About This Source - Bloomberg QuickTake: Now
Bloomberg L.P. is a privately held financial, software, data, and media company headquartered in Midtown Manhattan, New York City.
It was founded by Michael Bloomberg in 1981, with the help of Thomas Secunda, Duncan MacMillan, Charles Zegar, and a 12% ownership investment by Merrill Lynch.
Recent from Bloomberg QuickTake: Now:
Bloomberg Quicktake: Now published this video item, entitled “What’s the Future of Plant-Based Meat?” – below is their description.
The global market for alternative meats is forecast to grow to $450 billion by 2040, according to consulting firm Kearney. For the past few years, plant-based burgers have been dominating the space. Now, there’s a new focus: whole cuts.
Bloomberg News’ Deena Shanker explains.
“So, the burgers and the sausages have been hugely successful, I think more successful than anybody expected. But most Americans, when they want meat, they don’t just want a burger or sausage. They want like that chicken fillet. They want that steak. They want that pork chop. So if a meat replacement is truly going to be a replacement, then the company that’s making it needs to make more than just burgers and sausages. So that’s been a big challenge for this industry. And, you know, whether they can make something that really mimics a whole cut of meat is a big open question right now.”
The Good Food Institute’s Mirte Gosker says the plant-based sector is undergoing a seismic shift.
“Currently meat eaters are interested in trying plant-based meat because they biomimic the exact same thing. The taste, the mouthfeel, the structure. It feels the same as animal meat. And we see new technologies coming out that are improving taste, texture and mouthfeel. And we’re very excited because you can just see from a couple of years back to now how these products change.”
But plants don’t have muscle tissues or the bite and chewiness of meat. So, how do you make a whole cut of meat from plants?
Atlast Food Co. has turned to mushrooms. The company’s president Steve Lomnes explains.
“We think about creating amazing whole cut meat alternatives, using mushrooms is really leaning into what we call the “foragers secret,” that is, that nature’s already created the most compelling plant based alternatives to whole cuts of meat in the form of specialty mushrooms. We grow these specialty mushrooms that people eat and have eaten for hundreds of years, but we grow them very, very fast and in very large formats that make it easy for us to turn it into whole cut meat, alternative products.”
He says the process works really well because the taste and the texture of meat is really grown right into the product.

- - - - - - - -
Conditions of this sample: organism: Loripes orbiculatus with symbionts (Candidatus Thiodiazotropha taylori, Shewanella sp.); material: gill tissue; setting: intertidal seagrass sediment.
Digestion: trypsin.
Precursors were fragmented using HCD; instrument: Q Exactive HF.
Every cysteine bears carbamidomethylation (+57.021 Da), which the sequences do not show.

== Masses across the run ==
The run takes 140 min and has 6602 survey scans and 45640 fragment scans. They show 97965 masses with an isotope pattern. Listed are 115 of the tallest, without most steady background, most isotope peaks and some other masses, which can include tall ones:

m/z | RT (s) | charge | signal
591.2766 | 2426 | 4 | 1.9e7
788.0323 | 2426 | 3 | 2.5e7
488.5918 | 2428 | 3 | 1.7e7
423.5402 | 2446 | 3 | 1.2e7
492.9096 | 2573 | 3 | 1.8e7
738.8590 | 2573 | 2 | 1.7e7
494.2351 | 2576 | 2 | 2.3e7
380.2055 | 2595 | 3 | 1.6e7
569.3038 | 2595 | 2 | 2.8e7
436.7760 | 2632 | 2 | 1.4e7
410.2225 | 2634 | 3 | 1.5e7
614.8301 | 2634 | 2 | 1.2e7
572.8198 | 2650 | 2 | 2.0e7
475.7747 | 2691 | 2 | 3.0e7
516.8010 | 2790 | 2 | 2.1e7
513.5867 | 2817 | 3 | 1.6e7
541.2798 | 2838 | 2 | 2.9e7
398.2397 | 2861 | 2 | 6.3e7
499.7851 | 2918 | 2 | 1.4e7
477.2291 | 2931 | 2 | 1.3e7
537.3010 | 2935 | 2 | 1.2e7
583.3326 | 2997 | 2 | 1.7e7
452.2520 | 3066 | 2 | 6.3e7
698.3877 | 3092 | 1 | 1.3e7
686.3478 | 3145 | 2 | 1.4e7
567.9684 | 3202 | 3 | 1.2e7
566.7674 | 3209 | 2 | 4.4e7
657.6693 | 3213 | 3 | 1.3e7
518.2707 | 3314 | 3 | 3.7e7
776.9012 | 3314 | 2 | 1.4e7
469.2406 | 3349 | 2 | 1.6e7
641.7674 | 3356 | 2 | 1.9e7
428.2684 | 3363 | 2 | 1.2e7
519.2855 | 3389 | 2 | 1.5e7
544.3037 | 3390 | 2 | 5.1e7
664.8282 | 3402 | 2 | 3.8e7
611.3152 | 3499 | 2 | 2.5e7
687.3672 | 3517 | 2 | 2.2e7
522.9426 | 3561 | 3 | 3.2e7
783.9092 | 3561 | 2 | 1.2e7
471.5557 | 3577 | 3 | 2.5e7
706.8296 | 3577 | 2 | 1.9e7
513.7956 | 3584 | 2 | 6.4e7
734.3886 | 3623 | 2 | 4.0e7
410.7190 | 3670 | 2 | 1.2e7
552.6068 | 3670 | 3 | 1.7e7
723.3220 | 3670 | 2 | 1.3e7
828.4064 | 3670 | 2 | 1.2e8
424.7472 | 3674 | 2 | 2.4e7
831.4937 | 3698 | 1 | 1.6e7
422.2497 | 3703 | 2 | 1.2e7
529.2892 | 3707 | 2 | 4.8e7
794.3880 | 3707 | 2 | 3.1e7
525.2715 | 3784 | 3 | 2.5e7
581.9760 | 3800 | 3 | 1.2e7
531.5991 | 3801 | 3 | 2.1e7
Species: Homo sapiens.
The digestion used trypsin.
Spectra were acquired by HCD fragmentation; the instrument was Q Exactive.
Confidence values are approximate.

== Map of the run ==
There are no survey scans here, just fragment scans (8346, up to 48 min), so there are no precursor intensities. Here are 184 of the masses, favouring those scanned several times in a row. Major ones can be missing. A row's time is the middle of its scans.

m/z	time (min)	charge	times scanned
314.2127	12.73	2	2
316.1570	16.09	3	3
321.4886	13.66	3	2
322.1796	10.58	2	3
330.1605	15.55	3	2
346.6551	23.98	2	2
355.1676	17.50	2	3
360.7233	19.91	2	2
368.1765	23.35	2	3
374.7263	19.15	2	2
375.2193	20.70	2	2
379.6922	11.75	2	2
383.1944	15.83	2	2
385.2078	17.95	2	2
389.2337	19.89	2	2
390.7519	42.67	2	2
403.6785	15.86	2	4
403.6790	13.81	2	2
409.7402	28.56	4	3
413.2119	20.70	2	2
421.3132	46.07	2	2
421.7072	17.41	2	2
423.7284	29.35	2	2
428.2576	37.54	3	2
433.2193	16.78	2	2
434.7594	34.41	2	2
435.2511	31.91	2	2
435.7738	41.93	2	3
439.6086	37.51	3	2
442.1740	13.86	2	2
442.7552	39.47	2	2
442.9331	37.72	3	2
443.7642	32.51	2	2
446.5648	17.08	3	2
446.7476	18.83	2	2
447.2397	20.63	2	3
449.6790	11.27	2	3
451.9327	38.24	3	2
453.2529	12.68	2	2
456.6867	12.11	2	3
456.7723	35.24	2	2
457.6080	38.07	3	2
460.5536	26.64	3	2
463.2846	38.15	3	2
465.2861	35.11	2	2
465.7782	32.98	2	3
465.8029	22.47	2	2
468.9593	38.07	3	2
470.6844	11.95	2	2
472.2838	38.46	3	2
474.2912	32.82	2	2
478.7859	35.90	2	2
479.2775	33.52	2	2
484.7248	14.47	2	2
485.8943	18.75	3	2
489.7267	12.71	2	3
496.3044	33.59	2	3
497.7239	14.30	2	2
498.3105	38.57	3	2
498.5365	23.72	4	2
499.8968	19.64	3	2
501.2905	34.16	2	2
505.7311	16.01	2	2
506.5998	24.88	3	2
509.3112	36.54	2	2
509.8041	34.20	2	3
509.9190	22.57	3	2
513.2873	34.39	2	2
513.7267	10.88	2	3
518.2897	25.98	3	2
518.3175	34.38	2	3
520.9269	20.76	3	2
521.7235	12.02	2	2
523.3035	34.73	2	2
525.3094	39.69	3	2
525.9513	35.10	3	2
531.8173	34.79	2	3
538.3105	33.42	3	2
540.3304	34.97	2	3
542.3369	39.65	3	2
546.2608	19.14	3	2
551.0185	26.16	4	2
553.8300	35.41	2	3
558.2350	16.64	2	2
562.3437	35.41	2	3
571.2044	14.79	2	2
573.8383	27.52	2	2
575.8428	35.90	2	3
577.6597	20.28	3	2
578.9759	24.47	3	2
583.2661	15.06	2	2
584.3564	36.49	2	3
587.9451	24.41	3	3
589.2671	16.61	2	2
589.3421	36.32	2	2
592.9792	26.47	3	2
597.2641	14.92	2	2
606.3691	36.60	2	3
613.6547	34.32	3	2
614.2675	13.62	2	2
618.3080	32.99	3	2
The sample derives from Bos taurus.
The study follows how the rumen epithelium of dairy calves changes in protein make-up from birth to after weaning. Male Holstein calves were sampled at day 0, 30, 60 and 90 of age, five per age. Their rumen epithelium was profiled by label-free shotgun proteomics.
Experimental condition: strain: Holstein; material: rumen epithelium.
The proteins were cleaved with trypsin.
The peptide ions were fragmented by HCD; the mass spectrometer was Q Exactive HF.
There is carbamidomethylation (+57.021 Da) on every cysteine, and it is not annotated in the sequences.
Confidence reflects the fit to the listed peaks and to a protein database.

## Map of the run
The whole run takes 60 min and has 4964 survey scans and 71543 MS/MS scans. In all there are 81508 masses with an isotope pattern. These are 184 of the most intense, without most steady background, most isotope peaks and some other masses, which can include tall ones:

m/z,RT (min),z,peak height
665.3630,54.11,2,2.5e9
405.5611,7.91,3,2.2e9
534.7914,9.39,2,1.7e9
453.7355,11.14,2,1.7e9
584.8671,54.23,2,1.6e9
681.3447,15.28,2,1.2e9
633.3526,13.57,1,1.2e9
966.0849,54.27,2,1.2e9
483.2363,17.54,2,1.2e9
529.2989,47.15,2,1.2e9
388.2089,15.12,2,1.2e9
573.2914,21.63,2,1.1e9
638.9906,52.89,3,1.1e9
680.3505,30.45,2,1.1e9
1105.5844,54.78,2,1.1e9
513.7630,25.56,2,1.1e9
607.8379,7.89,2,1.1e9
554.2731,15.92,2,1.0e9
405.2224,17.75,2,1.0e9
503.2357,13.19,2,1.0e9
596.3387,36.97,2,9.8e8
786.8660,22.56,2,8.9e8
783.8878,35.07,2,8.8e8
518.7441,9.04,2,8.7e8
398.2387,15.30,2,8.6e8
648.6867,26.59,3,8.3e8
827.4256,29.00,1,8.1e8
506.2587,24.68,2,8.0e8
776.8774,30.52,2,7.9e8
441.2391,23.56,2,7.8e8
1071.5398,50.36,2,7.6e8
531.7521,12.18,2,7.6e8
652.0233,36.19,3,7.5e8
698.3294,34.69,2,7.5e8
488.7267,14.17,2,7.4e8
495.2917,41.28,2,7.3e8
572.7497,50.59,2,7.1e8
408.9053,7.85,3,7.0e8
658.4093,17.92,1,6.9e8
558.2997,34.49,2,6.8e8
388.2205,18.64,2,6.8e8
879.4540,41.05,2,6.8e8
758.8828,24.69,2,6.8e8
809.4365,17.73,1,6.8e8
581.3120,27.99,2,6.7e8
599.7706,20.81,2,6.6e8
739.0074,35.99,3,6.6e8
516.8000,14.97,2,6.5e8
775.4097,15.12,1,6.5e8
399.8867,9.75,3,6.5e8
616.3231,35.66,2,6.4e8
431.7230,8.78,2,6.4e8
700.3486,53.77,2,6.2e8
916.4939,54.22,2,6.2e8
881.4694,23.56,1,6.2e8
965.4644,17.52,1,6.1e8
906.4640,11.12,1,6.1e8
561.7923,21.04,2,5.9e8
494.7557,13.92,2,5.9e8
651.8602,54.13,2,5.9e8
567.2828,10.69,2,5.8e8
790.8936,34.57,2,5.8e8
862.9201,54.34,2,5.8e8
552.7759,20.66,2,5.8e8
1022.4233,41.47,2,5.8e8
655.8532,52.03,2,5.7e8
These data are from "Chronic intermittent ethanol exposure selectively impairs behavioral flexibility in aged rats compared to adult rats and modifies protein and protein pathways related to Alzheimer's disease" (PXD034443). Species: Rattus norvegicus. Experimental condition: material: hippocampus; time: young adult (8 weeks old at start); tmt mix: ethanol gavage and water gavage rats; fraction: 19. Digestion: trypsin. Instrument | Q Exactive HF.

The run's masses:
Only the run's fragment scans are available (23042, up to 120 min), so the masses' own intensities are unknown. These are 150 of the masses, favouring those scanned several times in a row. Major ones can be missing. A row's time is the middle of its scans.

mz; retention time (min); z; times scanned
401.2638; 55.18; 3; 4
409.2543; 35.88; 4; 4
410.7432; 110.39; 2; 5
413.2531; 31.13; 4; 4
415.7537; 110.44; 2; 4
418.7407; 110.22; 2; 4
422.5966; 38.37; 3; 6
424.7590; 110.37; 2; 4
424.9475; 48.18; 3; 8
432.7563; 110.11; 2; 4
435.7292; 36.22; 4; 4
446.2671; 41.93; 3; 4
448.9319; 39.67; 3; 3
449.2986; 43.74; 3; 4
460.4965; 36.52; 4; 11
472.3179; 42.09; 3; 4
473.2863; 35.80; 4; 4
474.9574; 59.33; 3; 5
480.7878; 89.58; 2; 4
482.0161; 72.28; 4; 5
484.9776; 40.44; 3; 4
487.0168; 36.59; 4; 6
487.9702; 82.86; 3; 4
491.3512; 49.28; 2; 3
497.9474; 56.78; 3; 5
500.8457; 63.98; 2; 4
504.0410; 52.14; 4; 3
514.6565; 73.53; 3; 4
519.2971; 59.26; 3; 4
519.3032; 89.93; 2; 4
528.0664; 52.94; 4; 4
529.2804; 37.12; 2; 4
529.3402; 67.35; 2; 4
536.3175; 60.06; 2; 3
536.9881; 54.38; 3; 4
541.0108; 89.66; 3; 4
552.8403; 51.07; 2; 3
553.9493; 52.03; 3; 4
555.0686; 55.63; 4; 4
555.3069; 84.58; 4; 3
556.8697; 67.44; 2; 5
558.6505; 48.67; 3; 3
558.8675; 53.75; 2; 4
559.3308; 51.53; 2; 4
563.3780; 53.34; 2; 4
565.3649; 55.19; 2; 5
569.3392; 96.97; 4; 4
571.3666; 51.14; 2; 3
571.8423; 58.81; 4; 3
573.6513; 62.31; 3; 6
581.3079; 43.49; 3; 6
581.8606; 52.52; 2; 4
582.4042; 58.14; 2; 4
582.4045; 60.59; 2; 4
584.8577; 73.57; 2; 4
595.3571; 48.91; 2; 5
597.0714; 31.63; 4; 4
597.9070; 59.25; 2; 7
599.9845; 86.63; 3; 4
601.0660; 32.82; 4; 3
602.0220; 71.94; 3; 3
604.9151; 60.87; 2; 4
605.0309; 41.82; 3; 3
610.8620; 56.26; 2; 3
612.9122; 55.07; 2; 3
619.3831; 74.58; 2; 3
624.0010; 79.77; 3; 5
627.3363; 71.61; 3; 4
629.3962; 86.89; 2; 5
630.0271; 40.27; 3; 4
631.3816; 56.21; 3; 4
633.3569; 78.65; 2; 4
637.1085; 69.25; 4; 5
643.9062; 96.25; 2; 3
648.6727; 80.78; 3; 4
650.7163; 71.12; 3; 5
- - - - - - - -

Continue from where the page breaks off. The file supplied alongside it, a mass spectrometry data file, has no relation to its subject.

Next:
“Because the structure is grown right into the primary ingredient, we’re able to bring products to market that only have six ingredients on the on the label. And they’re all ingredients that people will recognize and find comfortable to include in their diet.”
Some companies like Redefine Meat are taking a more high-tech approach. It prints its whole-cut meat alternative.
The company’s CEO, Eshchar Ben-Shitrit, explains.
“We’ve broken down the composition of meat to what we call muscle, fat and blood components, which are all plant-based. And we create them by taking natural ingredients and mixing them. And then we have a machine, which is basically a very large robot that knows how to place each and every one of them in a precise place according to a three- dimensional file. Then we have meat that is really tasty. But it’s 3 years of development, 5 patents and a lot of hard work.”
Fermentation is yet another technology being used by companies like Chunk Foods to create whole-cuts. The company’s CEO, Amos Golan, explains.
“We take plant raw materials like soy or pea or others, and we improve them by introducing microorganisms that metabolize those raw materials and change them and give them a new life, just like in the case of miso or soy sauce. We get those who umami flavors get the different texture and better nutrition. We have a proprietary process in which we take that raw material and turn that into something that really resembles a whole cut with its fibrous texture, with its nutritional profile, with the fat marbling and with the general appearance of what a whole cut is.”
So, are whole-cuts the future of the industry?
“At this point, no company has shown that they can really make a whole cut of meat that on its own looks taste and has that same texture and mouth feel as an actual piece of meat. So there’s a big if there. If they can do it, I think that that will be the future of this industry”.Bloomberg Quicktake: Now YouTube Channel
Got a comment? Leave your thoughts in the comments section, below. Please note comments are moderated before publication.